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Lewis & Clark as Naturalists
The Collection: Species Details Lewis and Clark as Naturalists
Mammal    Species Name:
Lynx rufus
Original name, or synonym is Felis rufa Schreber, 1777.

Common Name:


Fort Mandan, North Dakota   April 7, 1805
Fort Clatsop, Oregon   February 21, 1806

America's catholic cat

While at Fort Clatsop, Oregon, the Captains took time to describe and compare the Northwest fauna to that east of the Rockies.  One animal receiving their attention is the bobcat (tiger cat or tyger cat), which they deduce to be somewhat different from both the familiar eastern bobcat and the Canada lynx (their "Louservea").  Bobcats are found from Maine to Washington, including southern Canada, south to Baja, across Mexico and Texas all the way to Florida, back up to Maine and just about everywhere inbetween.  Across this region bobcats show variation in size and color patterns, which is reflected in their notes.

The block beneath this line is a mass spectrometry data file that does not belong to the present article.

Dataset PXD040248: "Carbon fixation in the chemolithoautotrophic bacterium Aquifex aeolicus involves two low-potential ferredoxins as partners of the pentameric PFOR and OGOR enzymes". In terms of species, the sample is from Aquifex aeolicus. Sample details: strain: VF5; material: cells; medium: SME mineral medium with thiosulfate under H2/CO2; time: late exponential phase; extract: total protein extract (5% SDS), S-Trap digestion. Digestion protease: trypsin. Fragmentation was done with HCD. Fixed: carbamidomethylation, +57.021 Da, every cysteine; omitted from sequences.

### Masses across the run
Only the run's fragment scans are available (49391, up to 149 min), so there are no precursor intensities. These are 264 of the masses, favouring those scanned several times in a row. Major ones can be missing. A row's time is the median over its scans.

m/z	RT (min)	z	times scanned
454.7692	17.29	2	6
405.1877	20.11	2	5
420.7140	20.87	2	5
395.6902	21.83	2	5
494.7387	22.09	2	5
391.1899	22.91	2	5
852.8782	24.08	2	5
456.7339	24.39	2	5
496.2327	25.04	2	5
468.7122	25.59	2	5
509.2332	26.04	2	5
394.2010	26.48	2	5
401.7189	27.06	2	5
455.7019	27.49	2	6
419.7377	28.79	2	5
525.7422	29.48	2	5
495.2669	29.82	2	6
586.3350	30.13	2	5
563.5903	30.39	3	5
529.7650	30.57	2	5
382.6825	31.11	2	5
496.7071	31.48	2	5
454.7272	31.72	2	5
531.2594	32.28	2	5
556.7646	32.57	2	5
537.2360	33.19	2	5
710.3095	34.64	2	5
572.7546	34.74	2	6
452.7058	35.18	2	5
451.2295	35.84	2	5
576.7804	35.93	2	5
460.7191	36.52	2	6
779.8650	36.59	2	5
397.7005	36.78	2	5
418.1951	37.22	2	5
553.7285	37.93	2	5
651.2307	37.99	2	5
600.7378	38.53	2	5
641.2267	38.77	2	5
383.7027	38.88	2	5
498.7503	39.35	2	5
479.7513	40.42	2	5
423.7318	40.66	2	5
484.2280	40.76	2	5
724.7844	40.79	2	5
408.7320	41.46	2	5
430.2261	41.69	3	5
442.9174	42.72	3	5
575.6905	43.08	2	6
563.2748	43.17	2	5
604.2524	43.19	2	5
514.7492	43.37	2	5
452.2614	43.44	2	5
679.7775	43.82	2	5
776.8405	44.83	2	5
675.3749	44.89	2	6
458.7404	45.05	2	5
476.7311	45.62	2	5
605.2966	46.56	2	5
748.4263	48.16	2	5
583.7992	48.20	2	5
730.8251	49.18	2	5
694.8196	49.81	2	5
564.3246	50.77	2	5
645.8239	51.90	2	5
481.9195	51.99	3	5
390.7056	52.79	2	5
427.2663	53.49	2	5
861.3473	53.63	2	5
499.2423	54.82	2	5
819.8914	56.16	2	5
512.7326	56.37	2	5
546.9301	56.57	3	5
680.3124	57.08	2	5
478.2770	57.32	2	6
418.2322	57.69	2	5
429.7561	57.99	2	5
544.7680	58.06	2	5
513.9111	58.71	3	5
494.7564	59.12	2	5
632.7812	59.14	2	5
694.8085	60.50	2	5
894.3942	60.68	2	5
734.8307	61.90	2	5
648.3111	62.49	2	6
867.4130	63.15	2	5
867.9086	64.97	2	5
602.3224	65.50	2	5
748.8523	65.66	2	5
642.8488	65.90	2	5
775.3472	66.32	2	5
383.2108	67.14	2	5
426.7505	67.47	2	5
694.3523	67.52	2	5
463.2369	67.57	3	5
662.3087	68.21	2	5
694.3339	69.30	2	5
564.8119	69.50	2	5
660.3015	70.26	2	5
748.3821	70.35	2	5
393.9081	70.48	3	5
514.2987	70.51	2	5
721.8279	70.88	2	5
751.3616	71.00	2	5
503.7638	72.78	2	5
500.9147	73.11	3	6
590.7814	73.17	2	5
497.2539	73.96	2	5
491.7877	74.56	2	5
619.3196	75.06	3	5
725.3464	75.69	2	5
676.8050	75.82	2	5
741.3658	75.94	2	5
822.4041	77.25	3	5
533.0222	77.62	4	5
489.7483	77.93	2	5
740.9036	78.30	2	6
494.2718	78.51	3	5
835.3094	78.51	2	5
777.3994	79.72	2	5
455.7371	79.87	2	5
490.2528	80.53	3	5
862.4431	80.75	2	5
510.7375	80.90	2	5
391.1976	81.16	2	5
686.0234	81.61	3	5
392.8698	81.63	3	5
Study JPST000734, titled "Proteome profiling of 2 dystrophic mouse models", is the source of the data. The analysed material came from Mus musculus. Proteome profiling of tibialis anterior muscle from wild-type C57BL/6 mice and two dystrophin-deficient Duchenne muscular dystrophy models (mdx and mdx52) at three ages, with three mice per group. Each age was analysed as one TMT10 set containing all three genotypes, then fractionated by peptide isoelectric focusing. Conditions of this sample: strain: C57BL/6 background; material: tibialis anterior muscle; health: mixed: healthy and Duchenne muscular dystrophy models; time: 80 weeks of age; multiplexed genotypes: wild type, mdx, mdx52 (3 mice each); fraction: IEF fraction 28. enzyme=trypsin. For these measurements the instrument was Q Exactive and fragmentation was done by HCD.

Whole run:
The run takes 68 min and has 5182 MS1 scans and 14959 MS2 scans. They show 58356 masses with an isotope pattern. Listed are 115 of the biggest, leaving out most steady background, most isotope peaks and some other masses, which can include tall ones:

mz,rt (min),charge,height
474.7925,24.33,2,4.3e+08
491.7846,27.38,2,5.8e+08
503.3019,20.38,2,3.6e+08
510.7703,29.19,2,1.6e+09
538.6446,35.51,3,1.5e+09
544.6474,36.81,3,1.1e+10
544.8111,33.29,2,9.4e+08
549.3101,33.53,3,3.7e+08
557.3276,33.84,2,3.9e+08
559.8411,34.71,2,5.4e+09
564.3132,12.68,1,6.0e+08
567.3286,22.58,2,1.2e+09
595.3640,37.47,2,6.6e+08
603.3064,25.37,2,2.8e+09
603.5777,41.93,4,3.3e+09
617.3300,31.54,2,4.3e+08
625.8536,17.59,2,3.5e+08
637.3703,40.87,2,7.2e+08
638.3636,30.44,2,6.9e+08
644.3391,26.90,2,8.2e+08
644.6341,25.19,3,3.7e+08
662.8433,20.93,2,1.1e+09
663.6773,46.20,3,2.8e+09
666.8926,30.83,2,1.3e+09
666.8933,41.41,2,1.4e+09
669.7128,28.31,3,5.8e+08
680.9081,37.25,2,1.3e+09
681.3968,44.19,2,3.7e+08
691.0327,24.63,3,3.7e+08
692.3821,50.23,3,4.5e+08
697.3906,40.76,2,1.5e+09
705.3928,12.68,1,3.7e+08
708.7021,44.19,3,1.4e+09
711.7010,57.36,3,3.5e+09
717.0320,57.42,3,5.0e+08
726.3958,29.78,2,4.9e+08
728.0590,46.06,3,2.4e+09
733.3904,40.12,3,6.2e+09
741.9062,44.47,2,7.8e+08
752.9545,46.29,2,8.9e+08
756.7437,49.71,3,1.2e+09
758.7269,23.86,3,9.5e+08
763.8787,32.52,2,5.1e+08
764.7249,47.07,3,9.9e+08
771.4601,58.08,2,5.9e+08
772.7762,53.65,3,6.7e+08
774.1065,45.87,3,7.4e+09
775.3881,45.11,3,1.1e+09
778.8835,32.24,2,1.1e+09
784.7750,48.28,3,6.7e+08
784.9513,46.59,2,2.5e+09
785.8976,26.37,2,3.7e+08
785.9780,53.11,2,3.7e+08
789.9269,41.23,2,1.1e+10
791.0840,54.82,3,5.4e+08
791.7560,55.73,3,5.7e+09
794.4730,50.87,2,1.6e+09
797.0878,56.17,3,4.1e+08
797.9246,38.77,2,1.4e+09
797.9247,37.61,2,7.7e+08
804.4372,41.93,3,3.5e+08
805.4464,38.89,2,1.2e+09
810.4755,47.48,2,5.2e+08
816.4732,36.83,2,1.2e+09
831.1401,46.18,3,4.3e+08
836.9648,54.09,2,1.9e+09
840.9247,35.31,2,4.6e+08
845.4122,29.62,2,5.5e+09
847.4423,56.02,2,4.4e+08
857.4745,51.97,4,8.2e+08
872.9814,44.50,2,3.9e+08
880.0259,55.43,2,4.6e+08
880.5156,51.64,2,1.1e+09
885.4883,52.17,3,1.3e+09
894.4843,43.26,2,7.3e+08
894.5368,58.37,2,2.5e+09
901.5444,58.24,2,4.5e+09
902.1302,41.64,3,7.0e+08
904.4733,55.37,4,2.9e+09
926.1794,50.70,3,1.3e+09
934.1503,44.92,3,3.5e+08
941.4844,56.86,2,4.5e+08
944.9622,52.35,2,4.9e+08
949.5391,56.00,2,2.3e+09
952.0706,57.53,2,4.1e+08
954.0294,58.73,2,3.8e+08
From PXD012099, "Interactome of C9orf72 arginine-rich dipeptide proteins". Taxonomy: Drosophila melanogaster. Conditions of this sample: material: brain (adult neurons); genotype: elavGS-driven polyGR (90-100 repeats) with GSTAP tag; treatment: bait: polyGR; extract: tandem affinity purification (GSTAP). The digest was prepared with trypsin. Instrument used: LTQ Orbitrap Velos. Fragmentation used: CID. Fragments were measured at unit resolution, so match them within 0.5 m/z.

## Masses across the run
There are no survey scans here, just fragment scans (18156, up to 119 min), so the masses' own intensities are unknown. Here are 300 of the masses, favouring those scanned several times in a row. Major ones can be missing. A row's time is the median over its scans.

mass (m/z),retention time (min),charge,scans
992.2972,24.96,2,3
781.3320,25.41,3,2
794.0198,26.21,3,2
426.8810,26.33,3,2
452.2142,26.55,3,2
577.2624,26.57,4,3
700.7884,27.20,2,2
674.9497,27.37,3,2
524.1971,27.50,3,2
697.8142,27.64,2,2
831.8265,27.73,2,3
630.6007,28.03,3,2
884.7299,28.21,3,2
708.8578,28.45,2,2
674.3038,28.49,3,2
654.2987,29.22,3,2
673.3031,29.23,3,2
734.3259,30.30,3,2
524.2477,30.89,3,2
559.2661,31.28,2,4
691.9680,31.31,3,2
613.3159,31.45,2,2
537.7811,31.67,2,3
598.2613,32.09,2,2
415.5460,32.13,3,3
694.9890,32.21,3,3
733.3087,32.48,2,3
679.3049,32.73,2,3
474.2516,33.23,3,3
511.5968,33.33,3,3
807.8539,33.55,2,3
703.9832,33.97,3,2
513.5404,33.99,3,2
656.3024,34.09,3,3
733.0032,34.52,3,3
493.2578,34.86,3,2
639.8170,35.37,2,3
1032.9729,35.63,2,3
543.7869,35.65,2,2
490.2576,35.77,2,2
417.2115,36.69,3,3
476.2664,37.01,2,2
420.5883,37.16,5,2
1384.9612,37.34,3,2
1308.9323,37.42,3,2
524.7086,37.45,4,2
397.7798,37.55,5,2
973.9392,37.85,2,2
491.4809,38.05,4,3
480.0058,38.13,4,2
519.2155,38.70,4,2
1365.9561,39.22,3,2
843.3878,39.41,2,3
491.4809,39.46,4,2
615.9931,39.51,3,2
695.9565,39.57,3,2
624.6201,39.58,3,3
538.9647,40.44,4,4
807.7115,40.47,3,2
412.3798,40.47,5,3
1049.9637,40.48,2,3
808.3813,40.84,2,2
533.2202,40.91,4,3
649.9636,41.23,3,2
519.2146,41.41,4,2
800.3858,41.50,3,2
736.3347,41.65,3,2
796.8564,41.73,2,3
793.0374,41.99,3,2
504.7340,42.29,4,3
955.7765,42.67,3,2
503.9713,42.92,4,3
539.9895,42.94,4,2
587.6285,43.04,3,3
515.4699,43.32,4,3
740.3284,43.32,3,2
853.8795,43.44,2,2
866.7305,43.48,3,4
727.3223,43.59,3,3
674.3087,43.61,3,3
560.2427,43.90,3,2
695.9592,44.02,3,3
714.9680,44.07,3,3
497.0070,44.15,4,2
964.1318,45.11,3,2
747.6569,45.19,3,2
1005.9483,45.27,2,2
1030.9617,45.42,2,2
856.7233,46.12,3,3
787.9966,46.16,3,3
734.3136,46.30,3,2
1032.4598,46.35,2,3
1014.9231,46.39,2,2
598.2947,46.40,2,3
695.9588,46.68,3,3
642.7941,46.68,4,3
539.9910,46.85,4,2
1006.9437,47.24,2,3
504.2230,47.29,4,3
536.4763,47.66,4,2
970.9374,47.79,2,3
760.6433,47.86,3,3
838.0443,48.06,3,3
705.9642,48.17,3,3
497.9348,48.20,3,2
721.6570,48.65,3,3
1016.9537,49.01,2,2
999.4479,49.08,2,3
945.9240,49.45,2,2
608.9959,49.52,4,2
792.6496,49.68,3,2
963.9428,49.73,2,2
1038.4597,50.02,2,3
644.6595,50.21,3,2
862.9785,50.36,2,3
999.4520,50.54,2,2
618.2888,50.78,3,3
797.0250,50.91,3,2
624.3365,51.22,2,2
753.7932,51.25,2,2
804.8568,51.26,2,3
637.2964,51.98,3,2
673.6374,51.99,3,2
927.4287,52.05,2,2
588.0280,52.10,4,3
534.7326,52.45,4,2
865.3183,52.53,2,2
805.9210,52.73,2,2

Bobcats are like pumas in being night active and secretive, so Lewis and Clark had scarce opportunity to observe these animals.  Altogether Lewis and Clark referred to three of the seven species of North American native cats, the puma, Canada lynx, and bobcat, however, they do not mention shooting any except the puma, which escaped and Drewyer's bobcat as they started their return up the Columbia.  It has been suggested that they may have purchased Canada lynx and bobcat skins from Indians in both North Dakota and Oregon.

For more information about this North American mammal, click here.

Journal Entries:

Capt. Clark, February 18, 1806--Whitehouse brought me a roab which he purchased of the Indians formed of three skins of the Tiger ...  more>>

References Schreber, Johann Christian Daniel, Der Naturforscher, Halle : J.J. Gebauer [etc.], 1774-1804., 1777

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See following caption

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